2) Opening:  Here you’ll develop a counterintuitive opener + share your mission (why this, why me, and why now?).  Enter your response in the Recode Workbook.

    3) Lecture.  In this section you’ll follow along with our 6 part structure for the lecture which will have you talking and engaging your audience throughout.  You’ll begin with 1) Nailing the Field and Re-Affirming with the audience your ‘If you just….’ 2) Sharing your credibility and the benefit through storytelling 3) Telling them ‘It’s not your fault’ where you look at the common obstacles and barriers 4) Transform them through the Mindset Shift using things hypothetical scenarios, hero and dunce stories, diagrams, and narrative tags .  5) Get confirmation of the mindset shift with the audience 6) Give them the How To steps which are the actions you want them to take in order to get the benefit

    4) Interactive Exercise. Here you’ll develop an interactive exercise: Partnered / Small group exercise, Q&A, Self Reflection / Writing exercise, Closed Eye Processs, Working with someone in front of the room, or engaging the room in a game.

    5) Debrief.  You’ll fill in a set of debrief questions to engage your audience in after the exercise.

    6) Closing.  Here you’ll recap highlights/key take aways and will have them take the next call to action.

  • Self Reflections

    Reflections exercises are one or more questions that we’d like you to be in deep consideration of for the entire week.  These are meant to be shared with your family, friends, and community so that they can offer you a more complete 360 view of yourself, your identity, and your reality.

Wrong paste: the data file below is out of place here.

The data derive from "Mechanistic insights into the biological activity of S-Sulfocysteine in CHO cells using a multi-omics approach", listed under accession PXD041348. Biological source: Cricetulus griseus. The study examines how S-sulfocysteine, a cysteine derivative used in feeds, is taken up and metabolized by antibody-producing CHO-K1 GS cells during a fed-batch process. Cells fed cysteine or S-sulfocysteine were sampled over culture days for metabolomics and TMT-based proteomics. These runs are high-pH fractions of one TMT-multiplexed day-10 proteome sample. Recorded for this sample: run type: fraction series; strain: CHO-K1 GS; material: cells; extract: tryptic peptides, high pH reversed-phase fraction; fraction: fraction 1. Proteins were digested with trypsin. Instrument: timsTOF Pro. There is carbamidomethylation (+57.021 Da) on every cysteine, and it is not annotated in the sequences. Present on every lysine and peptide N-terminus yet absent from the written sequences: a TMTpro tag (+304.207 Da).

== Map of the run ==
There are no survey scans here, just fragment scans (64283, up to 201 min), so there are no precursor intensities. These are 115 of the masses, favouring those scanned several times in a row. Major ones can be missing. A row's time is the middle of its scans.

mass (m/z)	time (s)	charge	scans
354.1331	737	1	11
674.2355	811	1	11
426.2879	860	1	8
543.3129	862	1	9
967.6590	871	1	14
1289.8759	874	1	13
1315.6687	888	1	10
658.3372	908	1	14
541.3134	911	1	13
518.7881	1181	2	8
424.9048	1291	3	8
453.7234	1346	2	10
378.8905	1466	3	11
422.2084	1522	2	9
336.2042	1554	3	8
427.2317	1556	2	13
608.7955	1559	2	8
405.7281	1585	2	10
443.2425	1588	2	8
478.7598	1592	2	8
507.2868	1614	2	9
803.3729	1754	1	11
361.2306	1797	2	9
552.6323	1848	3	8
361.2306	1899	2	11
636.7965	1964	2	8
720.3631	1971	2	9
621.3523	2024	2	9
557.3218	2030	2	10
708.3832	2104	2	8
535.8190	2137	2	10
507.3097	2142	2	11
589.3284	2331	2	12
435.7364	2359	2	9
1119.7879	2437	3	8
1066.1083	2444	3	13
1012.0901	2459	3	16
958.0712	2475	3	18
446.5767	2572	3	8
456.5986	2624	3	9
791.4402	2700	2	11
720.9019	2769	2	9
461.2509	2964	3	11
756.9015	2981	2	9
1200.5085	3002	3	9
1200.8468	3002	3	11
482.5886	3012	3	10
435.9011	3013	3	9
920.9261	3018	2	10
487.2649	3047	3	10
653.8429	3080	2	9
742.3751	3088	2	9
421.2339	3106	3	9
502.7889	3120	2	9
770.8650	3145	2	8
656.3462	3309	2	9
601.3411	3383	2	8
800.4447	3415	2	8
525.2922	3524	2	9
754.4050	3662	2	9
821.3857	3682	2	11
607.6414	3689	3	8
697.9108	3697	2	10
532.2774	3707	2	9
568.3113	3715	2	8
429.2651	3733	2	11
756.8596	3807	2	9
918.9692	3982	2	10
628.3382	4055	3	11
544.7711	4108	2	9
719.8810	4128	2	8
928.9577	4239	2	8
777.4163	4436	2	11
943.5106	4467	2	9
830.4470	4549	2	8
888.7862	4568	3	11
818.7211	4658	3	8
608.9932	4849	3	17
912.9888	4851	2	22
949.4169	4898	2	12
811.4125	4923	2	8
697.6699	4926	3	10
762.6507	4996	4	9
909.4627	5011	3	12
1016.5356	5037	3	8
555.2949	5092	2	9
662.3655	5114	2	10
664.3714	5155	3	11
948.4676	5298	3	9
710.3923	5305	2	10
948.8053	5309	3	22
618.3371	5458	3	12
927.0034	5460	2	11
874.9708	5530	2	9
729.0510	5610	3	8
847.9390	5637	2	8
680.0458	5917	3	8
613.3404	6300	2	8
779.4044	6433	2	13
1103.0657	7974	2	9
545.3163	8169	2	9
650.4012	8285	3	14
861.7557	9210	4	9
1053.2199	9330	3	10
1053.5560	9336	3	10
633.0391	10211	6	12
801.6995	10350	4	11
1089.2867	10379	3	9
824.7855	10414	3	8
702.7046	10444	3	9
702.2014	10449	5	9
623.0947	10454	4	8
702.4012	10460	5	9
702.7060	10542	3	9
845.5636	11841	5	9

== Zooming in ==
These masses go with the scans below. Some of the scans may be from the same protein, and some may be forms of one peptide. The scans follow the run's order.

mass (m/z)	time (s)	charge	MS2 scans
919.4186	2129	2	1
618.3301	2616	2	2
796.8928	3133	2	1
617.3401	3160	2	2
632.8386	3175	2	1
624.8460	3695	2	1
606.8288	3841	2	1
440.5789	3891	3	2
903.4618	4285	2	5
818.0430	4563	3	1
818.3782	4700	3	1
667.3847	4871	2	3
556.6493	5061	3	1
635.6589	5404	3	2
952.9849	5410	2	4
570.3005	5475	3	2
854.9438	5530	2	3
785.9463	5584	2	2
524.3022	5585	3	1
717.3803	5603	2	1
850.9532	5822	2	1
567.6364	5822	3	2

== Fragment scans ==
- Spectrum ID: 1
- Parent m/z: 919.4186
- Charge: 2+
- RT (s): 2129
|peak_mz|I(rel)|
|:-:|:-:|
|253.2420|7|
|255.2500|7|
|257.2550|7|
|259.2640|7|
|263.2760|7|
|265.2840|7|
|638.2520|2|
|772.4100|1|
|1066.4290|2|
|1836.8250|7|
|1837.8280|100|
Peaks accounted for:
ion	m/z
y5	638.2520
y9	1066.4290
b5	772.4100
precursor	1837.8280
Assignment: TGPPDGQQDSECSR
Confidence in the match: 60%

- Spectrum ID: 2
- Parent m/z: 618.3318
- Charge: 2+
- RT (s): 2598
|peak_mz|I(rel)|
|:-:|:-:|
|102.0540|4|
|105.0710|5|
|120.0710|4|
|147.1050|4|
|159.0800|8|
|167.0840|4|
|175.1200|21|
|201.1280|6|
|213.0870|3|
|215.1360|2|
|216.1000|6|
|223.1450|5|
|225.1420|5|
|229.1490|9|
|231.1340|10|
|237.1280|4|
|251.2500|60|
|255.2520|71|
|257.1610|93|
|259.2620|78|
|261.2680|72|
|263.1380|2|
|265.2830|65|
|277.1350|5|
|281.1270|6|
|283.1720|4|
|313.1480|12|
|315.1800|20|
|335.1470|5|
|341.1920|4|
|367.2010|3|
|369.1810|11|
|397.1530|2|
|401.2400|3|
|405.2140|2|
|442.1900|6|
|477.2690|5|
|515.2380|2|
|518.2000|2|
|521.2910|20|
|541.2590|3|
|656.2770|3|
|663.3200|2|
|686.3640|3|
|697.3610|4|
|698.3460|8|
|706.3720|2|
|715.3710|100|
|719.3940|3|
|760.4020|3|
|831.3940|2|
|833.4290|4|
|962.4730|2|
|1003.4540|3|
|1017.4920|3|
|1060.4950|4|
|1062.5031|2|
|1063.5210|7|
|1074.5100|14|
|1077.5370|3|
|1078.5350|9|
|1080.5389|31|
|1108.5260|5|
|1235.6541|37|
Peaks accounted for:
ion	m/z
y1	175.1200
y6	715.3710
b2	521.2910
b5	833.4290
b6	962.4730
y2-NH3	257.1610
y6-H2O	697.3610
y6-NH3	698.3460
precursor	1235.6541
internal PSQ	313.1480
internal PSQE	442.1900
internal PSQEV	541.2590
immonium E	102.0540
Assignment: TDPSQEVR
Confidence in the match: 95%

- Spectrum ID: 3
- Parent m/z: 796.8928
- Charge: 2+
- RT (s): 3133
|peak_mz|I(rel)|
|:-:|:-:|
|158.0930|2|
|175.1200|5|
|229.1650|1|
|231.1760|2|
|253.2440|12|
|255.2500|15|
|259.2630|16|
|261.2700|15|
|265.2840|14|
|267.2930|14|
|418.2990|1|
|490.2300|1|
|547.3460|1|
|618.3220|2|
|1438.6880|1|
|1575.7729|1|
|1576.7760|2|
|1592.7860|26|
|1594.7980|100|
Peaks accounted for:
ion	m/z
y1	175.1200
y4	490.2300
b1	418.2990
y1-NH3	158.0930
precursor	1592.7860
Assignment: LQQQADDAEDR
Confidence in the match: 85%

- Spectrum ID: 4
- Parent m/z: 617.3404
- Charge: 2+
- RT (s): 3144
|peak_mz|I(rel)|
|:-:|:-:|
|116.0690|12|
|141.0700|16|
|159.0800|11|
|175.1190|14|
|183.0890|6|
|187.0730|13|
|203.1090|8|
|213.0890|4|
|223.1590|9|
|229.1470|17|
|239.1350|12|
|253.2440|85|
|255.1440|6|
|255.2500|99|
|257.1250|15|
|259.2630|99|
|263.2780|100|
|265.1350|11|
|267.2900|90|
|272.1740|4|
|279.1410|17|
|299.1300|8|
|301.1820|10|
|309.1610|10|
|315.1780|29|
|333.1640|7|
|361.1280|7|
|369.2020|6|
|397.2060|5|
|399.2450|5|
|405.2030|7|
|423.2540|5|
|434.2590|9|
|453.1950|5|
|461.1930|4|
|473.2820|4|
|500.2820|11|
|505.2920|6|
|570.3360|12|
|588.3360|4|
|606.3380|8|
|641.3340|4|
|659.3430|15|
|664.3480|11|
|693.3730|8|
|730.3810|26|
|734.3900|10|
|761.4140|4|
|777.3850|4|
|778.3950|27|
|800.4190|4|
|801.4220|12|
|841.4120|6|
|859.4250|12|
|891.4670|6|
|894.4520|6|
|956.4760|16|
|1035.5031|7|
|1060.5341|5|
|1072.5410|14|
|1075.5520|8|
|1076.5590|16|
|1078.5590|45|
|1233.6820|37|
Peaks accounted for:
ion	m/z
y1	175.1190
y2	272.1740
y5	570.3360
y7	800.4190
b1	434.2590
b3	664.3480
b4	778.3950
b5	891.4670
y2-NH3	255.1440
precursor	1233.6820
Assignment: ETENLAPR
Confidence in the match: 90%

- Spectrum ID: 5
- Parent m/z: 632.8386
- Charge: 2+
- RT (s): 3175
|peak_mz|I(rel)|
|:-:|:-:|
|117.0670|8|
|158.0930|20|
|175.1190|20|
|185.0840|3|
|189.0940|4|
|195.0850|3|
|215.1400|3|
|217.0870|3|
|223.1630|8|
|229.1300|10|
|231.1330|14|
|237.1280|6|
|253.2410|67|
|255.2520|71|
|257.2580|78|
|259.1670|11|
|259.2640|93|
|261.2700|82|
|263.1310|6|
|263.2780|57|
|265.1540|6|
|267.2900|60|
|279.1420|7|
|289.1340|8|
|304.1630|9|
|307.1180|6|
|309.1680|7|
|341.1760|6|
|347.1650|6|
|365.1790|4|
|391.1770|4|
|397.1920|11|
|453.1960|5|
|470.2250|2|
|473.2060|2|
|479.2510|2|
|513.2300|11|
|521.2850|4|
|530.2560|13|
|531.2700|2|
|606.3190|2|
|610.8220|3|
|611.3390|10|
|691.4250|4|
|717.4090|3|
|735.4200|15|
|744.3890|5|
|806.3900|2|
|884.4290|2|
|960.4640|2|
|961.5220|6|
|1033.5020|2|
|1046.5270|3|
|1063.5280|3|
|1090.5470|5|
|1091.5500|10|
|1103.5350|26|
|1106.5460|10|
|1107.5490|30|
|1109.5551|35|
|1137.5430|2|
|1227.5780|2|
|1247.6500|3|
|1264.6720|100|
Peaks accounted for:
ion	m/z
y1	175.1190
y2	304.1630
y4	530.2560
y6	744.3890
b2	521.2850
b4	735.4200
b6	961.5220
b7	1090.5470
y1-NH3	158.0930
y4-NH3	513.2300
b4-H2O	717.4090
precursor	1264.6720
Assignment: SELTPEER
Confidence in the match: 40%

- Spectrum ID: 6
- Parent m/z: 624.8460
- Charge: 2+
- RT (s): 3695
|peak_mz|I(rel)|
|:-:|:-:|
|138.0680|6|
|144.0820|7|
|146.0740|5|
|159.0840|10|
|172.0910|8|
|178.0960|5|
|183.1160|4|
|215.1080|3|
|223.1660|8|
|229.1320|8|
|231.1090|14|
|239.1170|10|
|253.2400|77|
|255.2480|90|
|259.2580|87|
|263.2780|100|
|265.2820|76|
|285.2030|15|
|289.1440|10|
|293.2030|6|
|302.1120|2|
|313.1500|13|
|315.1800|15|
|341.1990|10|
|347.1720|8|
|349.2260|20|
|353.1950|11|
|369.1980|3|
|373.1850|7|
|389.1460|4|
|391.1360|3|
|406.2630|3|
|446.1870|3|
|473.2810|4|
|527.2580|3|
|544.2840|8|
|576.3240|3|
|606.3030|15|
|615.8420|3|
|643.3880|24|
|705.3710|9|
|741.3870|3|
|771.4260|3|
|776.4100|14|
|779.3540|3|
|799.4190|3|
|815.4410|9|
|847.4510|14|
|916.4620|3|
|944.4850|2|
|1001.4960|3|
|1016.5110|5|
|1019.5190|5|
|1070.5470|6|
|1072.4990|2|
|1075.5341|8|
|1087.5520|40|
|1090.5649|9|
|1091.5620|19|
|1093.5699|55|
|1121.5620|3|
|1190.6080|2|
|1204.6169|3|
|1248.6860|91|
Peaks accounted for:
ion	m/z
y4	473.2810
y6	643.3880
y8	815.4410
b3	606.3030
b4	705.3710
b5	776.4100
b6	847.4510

Everyone has blind spots.  These are areas where we are less developed that are outside our view.  Getting reflections will point out things that you might not ever know yourself.

    In addition, the more you consider these reflection questions the more likely you’ll be able to break through your current level of thinking and use the exercises to leap frog into a new level of consciousness.

     Here is this weeks self reflection question.

    1) Looking at the structure you learned this week and any events you might have already facilitated, what parts of this structure do you tend to include? What parts of this structure do you tend to exclude?

    2) Which parts of this structure feel the easiest for you? Which parts of this structure feel the most difficult?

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Up Next - Facilitator Masterclass 7 - Setting Up the Logistics of Your Event